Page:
Carl Spitzweg:
Picture "The Poor Poet" (1839), framed
Proportional view
Picture "The Poor Poet" (1839), framed
Carl Spitzweg:
Picture "The Poor Poet" (1839), framed

Quick info

limited, 499 copies | numbered | certificate | reproduction, Giclée print on canvas | on stretcher frame | framed | size 57 x 69 cm (h/w)

incl. tax plus shipping

Product no. IN-726275.R1

Delivery time: approx. 2 weeks

Frame variant
Picture "The Poor Poet" (1839), framed
Carl Spitzweg: Picture "The Poor Poet" (1839), framed

Detailed description

Picture "The Poor Poet" (1839), framed

Symbol of the German poet and thinker: "The Poor Poet". No other work of art by Spitzweg enjoys such great popularity to this day. A survey showed that "The Poor Poet" - right after Leonardo da Vinci's "Mona Lisa" - is one of the most popular pictures among Germans.

The picture of the poet concentrating only on the spiritual is prototypically staged here by Spitzweg: Equipped against the cold with a blanket, a scuffed jacket and a sleeping cap and protected with an umbrella against penetrating rainwater, he devotes himself undeterred to his work.
Original: Neue Pinakothek, Munich.

Brilliant Reproduced using the Fine Art Giclée process directly on artist's canvas, mounted on a stretcher frame. Limited edition of 499 copies, numbered on the back and with certificate. Framed in a fine handmade solid wood studio frame in antique platinum with reddish brown. Size 57 x 69 cm (h/w).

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Portrait of the artist Carl Spitzweg

About Carl Spitzweg

1808-1885 - German painter and draughtsman

Carl Spitzweg was one of the most important artists of the Biedermeier period. He created numerous paintings, oil studies, drawings and watercolours whose peculiar, a whimsical charm made him the most popular representative of the bourgeois genre and landscape painting in southern Germany.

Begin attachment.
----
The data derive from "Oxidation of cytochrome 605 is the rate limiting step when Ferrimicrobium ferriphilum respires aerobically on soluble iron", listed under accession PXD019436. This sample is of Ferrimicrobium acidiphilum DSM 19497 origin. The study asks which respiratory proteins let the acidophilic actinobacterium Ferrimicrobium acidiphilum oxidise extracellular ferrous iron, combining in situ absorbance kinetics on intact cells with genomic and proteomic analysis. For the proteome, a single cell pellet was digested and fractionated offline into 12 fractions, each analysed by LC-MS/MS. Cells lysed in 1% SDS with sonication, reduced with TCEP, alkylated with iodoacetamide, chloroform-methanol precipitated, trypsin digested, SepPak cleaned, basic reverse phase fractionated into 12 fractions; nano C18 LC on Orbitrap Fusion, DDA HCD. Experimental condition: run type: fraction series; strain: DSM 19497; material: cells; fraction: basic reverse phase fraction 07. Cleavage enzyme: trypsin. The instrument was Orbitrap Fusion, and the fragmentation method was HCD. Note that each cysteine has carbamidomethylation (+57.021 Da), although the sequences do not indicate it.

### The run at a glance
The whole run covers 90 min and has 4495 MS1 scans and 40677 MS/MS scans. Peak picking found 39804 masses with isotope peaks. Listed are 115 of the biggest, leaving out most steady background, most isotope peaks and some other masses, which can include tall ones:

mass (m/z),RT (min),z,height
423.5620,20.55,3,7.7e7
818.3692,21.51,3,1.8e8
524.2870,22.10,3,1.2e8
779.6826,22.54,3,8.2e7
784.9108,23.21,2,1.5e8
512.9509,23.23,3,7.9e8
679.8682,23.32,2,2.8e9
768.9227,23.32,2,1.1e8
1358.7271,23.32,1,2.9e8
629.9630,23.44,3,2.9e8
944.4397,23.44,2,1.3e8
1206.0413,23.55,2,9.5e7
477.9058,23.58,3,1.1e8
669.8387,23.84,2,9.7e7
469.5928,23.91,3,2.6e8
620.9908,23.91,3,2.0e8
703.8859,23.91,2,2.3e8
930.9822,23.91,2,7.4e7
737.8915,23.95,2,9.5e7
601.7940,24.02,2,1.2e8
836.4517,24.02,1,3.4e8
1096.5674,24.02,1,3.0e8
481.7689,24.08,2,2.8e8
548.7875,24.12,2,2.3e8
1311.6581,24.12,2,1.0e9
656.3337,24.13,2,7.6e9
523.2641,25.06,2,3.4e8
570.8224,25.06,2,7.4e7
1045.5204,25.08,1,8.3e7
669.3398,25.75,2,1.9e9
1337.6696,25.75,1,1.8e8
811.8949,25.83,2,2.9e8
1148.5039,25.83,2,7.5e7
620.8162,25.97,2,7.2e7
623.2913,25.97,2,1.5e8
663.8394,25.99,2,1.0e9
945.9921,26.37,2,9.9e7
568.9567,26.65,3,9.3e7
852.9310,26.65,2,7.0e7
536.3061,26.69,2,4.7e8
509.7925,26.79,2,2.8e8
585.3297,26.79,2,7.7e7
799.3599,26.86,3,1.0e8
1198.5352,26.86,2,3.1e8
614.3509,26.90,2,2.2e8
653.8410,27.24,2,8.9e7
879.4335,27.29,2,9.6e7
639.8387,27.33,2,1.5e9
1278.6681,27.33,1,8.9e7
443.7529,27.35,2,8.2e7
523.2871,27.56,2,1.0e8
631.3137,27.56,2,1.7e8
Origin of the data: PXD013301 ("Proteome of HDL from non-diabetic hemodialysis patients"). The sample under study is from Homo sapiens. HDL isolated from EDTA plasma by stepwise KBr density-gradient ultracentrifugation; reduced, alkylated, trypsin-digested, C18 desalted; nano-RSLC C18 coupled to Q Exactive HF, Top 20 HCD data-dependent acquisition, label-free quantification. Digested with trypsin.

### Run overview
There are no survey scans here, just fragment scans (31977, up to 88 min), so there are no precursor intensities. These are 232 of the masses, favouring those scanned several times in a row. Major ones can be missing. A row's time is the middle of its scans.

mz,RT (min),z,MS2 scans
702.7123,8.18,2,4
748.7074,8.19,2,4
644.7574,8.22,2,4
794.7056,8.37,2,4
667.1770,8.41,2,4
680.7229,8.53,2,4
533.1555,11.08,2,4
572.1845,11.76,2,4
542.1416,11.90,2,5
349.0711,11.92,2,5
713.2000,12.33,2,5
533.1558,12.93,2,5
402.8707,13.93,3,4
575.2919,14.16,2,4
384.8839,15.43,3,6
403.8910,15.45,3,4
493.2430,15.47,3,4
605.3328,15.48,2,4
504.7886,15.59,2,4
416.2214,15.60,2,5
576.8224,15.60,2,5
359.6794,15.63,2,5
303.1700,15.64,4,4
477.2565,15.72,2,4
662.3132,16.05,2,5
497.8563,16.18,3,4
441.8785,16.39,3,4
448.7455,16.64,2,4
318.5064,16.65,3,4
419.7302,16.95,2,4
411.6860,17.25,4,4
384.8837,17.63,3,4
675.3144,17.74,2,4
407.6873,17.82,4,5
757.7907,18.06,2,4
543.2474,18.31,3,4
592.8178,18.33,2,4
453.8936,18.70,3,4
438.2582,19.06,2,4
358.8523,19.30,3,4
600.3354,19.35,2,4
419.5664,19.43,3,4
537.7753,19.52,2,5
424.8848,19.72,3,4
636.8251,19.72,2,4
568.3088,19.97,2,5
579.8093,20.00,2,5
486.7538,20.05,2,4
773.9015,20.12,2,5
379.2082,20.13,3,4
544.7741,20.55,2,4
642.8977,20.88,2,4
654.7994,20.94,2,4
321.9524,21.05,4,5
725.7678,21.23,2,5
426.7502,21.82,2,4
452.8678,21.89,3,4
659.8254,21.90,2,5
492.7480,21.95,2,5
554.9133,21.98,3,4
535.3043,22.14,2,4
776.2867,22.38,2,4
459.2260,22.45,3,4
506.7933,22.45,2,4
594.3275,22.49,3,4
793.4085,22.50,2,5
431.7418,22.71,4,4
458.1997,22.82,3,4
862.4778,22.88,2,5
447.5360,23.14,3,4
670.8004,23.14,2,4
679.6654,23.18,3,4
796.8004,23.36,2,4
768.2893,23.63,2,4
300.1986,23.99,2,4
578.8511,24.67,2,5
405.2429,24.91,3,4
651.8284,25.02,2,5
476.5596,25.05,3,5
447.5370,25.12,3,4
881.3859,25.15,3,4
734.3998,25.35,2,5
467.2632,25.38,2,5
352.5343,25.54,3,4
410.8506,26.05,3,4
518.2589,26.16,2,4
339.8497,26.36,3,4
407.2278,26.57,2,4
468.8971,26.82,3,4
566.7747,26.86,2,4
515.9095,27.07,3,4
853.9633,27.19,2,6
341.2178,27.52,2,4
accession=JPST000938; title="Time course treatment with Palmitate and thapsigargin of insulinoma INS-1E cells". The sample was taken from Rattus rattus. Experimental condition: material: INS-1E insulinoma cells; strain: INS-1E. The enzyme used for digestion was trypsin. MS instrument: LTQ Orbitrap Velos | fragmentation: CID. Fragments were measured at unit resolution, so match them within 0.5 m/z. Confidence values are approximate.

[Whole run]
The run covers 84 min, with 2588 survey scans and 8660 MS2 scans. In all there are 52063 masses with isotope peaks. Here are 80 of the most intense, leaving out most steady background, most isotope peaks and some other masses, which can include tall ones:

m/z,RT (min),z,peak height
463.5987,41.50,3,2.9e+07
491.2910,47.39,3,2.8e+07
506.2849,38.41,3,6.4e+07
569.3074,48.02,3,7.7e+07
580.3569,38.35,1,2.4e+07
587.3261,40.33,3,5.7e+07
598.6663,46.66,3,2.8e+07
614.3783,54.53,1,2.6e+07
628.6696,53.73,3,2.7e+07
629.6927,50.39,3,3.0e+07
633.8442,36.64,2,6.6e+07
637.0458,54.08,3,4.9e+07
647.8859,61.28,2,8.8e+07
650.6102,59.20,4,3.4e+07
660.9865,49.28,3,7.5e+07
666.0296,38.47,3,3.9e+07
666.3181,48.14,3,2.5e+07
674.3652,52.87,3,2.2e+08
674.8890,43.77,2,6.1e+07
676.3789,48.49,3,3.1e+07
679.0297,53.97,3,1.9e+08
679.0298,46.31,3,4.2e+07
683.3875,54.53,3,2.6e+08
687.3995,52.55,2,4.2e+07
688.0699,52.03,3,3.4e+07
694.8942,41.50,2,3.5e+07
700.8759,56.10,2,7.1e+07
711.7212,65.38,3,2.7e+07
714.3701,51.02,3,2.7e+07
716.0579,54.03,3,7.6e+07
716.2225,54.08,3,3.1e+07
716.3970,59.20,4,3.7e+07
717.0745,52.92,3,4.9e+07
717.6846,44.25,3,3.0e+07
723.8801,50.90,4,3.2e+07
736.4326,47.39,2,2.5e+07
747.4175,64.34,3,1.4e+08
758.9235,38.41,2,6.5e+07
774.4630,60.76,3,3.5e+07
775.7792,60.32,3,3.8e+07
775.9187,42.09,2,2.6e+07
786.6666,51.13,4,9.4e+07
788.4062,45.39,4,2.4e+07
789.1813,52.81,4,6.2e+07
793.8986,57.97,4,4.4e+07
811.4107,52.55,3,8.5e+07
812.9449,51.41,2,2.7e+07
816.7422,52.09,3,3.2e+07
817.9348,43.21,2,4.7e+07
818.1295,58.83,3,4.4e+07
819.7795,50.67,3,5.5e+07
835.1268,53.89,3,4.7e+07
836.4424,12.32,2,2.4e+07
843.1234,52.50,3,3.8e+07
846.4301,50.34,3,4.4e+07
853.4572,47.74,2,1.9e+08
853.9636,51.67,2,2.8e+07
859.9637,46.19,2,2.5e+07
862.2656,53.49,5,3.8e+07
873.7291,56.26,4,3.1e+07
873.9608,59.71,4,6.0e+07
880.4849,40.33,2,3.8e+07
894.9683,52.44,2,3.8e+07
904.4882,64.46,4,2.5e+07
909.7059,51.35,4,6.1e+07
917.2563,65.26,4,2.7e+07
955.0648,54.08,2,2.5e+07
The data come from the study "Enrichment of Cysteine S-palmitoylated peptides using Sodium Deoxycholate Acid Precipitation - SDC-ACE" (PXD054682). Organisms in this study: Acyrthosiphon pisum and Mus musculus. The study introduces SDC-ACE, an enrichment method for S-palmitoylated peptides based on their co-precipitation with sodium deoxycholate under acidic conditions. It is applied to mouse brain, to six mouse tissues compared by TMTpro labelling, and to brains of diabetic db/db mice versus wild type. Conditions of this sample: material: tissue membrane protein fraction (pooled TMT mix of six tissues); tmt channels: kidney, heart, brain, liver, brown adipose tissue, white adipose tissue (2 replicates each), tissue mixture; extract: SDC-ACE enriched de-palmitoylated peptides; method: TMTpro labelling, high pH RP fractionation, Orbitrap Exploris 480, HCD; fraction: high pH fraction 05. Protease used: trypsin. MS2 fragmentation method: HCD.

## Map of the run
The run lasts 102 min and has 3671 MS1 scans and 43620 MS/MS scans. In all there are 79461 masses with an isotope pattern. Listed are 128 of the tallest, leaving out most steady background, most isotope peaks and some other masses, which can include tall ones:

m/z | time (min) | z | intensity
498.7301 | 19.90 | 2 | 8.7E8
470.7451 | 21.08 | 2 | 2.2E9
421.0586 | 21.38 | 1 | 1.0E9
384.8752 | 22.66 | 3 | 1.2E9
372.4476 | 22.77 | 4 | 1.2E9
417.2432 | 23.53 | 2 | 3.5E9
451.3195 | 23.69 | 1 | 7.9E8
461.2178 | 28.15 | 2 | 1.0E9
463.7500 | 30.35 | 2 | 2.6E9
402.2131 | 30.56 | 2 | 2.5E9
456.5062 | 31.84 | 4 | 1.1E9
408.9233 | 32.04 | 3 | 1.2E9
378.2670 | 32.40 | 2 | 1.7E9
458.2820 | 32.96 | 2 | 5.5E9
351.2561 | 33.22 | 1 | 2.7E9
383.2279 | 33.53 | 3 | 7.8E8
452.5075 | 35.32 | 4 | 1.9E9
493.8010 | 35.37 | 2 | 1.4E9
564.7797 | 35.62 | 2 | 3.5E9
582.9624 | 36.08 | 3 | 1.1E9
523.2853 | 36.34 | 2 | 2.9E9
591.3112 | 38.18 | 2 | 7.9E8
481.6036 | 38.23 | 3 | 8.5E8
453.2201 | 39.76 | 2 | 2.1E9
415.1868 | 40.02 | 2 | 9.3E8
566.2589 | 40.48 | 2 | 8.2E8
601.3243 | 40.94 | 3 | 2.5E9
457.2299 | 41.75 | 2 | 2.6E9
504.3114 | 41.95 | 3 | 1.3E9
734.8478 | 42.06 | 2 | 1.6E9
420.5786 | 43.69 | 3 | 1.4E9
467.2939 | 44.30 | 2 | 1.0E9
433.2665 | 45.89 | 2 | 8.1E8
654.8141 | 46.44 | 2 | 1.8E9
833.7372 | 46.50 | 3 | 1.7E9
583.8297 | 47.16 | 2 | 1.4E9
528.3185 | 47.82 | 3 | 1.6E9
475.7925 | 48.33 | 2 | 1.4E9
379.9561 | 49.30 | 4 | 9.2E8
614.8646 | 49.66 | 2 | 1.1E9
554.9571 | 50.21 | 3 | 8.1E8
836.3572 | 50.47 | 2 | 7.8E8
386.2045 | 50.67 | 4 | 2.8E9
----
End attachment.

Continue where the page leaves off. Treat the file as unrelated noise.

Spitzweg came from a wealthy Munich merchant family and initially completed a degree in natural sciences. An illness led him to the decision to become a painter. He continued to train himself and soon found connections with other colleagues of the Munich school of painting, such as Moritz von Schwind.

Spitzweg is one of the great German painters and draughtsmen of the 19th century. His best-known pictures, such as "The Poor Poet", the "Bookworm" or the "Eternal Wedding Man", show eccentrics of bourgeois society indulging in their respective hobbies.

Carl Spitzweg's imagination and outstanding painting technique were combined with perhaps the most important ingredient: his sense of humour. With wit and affectionate exaggeration, the inveterate bachelor created character studies of quirky eccentrics and romantic encounters - always told lovingly and with a twinkle in his eye. This is how he became one of the most popular German artists. He chose very small formats and portrayed the figures precisely and in detail in their respective milieu. In this way, he achieved a satirical overdrawing of the types that reached into the grotesque. In his later works, he placed more emphasis on the spontaneous, sketchy and moving, which is particularly evident in his landscape depictions.

He was not discovered by art history until around 1900, and throughout his life, he was never as famous as other contemporary painters.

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